Today is Christmas Eve, and I pulled ten loaves out of the oven this morning. It's a good time to knead bread and watch it grow; to think slow and wait. After eight weeks of micro-baking on a schedule, this week I just sent out an email and let friends order whatever they wanted. Out of five choices, three varieties made it to the table: French Country Levain, Whole Wheat Levain, and Cranberry Pecan Levain.
After tasting a loaf of the Cranberry Pecan, I decided it's my favorite loaf of the year. Hands down. It's also one of the prettiest loaves of the year, featuring a bird-scratch cut on top (don't mind the bird with four toes; that one's irregular). So here's to you, Cranberry Pecan Levain: Best Loaf of 2011 Award.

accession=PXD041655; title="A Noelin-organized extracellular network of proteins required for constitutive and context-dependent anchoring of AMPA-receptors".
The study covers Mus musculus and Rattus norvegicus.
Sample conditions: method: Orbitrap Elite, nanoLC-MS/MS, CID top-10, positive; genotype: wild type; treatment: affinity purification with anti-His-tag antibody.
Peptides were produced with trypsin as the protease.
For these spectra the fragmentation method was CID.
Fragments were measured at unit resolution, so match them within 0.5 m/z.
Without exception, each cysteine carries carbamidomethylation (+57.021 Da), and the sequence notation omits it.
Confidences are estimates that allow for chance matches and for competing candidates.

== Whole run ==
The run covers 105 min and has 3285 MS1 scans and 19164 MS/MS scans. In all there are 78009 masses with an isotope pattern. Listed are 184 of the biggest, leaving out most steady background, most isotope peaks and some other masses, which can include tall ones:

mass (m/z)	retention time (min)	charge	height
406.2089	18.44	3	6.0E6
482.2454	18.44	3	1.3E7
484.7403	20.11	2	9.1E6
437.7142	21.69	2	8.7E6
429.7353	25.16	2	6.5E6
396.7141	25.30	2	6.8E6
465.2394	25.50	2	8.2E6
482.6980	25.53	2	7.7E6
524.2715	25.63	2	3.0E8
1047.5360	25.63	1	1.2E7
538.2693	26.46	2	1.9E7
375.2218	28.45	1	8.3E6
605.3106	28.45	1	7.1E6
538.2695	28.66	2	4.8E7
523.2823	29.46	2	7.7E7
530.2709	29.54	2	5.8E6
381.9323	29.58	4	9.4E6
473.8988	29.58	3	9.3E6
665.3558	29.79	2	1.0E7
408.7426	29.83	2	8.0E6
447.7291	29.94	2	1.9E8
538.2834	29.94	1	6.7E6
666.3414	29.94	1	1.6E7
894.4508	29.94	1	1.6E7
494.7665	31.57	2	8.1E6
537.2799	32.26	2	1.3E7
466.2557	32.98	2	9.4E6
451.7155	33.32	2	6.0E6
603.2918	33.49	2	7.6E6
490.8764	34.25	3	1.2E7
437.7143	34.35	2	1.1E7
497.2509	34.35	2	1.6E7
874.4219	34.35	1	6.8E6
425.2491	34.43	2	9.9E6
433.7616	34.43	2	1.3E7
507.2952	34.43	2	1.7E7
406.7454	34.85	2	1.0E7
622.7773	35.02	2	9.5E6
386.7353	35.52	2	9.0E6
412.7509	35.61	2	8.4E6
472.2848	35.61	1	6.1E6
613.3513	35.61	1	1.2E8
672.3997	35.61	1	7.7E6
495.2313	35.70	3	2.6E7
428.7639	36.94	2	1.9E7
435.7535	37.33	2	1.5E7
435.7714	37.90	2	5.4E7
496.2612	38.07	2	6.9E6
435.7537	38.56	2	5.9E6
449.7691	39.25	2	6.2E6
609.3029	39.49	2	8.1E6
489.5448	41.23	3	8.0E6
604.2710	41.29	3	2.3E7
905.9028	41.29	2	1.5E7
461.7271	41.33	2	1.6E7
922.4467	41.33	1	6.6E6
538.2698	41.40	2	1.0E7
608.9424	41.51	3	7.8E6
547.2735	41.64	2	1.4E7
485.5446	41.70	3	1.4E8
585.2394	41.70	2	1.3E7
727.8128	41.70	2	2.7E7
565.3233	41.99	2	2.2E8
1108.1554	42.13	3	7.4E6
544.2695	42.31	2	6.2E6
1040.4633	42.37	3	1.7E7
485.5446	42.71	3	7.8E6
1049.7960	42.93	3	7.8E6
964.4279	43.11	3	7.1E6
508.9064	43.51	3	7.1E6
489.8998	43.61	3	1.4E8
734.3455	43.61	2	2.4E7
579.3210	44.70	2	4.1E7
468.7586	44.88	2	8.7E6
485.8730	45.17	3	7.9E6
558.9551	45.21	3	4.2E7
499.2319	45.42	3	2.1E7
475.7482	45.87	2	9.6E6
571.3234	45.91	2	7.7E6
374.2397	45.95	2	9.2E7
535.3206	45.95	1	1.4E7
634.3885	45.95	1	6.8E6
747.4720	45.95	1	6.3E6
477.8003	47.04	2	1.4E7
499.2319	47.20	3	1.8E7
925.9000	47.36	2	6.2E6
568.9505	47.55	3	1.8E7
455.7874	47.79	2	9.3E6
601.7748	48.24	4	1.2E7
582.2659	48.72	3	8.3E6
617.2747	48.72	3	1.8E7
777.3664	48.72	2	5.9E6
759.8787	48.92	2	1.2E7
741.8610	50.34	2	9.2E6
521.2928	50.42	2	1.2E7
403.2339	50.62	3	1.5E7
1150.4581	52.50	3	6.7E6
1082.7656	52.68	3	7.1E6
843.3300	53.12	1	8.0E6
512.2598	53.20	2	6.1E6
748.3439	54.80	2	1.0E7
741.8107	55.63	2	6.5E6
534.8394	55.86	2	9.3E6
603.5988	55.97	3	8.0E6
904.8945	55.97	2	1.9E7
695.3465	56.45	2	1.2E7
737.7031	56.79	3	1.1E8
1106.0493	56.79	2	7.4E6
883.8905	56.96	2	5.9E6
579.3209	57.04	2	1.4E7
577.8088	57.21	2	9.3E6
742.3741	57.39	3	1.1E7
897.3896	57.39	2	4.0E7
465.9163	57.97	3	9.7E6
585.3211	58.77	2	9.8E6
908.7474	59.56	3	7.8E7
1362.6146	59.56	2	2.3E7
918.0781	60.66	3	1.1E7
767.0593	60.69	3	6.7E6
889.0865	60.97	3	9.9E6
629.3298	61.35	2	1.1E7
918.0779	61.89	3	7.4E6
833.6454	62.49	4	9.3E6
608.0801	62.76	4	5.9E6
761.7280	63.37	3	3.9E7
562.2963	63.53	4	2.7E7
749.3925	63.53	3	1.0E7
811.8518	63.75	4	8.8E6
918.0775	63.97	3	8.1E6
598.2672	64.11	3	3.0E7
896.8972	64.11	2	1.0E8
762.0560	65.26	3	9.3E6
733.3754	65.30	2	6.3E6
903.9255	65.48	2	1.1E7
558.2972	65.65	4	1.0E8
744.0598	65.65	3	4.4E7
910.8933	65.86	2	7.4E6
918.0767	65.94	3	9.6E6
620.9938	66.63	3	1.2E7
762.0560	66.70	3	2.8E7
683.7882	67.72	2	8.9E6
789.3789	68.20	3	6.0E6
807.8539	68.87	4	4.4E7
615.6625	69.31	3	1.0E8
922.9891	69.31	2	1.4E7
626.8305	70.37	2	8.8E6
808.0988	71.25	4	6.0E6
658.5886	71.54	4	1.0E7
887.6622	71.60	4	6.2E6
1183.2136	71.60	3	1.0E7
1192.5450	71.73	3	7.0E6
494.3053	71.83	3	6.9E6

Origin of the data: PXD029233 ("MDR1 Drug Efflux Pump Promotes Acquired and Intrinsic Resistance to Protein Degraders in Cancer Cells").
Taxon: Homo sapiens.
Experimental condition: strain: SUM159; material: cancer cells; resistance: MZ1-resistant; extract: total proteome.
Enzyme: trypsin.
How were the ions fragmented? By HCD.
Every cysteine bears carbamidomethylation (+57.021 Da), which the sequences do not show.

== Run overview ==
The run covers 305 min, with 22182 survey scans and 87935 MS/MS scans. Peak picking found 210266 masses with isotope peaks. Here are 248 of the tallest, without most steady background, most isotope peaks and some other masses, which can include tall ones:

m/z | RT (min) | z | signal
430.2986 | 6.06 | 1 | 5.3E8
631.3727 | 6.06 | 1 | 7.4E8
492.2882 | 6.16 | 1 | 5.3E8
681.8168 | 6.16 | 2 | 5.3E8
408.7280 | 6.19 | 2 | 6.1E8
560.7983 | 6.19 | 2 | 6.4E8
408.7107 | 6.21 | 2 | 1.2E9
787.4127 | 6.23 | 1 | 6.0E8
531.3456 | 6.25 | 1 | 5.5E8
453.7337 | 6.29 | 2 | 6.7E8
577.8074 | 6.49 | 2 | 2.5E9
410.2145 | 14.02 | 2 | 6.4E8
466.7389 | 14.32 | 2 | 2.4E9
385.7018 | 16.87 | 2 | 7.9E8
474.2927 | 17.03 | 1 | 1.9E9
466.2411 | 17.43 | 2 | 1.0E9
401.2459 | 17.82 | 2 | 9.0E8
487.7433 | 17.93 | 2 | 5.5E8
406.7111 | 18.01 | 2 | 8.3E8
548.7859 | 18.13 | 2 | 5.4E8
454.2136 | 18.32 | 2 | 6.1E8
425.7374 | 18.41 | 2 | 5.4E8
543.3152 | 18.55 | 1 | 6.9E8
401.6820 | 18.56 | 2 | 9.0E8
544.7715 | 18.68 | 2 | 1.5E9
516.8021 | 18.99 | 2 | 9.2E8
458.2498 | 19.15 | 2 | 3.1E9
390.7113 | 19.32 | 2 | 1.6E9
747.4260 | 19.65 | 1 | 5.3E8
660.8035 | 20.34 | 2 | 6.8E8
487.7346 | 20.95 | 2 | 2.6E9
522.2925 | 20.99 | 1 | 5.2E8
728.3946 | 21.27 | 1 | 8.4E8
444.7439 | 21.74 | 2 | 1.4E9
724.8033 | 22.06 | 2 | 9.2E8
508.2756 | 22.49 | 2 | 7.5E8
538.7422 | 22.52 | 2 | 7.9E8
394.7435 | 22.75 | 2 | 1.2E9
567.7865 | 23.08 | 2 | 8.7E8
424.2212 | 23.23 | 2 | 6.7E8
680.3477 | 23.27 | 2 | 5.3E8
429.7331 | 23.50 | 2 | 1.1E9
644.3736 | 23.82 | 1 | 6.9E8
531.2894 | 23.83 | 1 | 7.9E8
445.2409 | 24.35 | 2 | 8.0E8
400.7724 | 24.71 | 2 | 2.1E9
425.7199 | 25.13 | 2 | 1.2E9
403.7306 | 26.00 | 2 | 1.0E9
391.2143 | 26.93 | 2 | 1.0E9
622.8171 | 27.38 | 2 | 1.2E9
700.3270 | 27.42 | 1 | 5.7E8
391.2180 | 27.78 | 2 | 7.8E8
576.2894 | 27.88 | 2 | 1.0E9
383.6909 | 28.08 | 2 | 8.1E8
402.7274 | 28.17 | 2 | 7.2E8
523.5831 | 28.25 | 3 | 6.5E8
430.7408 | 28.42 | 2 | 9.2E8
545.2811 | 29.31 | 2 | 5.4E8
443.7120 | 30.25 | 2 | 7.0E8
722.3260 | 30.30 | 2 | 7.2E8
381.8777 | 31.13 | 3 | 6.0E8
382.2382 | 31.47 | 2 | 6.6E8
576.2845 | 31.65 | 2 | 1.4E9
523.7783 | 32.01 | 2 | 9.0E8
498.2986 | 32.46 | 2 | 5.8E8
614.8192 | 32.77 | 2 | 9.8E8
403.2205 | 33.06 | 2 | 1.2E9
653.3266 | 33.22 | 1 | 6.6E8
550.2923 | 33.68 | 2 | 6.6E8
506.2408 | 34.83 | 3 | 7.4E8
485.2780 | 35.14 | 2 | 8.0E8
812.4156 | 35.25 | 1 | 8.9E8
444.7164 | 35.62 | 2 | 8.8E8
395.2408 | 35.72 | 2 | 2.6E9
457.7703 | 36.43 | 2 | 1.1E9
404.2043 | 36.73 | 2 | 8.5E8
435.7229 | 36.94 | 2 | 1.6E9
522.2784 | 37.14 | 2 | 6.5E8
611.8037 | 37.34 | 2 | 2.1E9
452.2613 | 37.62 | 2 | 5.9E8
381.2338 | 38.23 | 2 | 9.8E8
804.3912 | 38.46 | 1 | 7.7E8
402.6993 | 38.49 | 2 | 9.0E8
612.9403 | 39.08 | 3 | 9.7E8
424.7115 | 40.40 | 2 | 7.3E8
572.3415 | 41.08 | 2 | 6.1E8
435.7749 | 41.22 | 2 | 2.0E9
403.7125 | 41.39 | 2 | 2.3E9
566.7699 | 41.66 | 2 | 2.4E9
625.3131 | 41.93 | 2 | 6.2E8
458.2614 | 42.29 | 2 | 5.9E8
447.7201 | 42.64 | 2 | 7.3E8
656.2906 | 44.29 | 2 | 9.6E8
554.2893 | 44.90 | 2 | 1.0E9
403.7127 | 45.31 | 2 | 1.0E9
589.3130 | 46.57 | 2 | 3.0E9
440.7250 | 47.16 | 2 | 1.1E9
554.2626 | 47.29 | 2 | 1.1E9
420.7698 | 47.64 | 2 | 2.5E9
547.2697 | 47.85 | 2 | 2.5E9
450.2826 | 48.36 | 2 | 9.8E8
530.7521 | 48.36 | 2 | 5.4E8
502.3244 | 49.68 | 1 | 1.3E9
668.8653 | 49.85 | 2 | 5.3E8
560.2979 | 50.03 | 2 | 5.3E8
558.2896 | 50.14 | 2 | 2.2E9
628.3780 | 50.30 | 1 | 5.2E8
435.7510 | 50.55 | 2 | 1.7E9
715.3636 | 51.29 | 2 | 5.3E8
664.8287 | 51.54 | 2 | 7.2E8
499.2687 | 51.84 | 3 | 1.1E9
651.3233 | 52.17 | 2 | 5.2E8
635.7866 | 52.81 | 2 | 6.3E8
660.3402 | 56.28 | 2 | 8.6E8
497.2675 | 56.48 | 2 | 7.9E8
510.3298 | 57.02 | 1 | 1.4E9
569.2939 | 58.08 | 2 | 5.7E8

As my friend David said, it's lucky I made the best loaf now, or it would've had to wait for the 2012 awards. It's kind of like all these Oscar-class movies that hit theaters at the end of the year; know what I mean?
In other news, my wife was gracious enough to take some Christmas-themed still-life photos of the Cranberry Pecan bread (see below). Good work!
So, do I have any closing bread-thoughts for 2011? Here's something:
I think bread-baking, and spirituality, are both concerned with the work of discovery. But not so much the discovery of what one is, as of what one need not be. The simplest loaves are the most enlightening; the prayers with the fewest words are the most true. It's as much about what's left out as what's put in. In my mind, this raises the question, what is the world given in Jesus, and what is it not? What does Jesus mean, and what does he not? What are we for, and what are we not? I can't help but think these questions are more meant for asking than answering. Likewise, baking bread is not an answer for me; it's a question. What do I mean and what do you mean and what does all this mean? I just nod and knead my bread.
Happy Christmas, Happy 2011.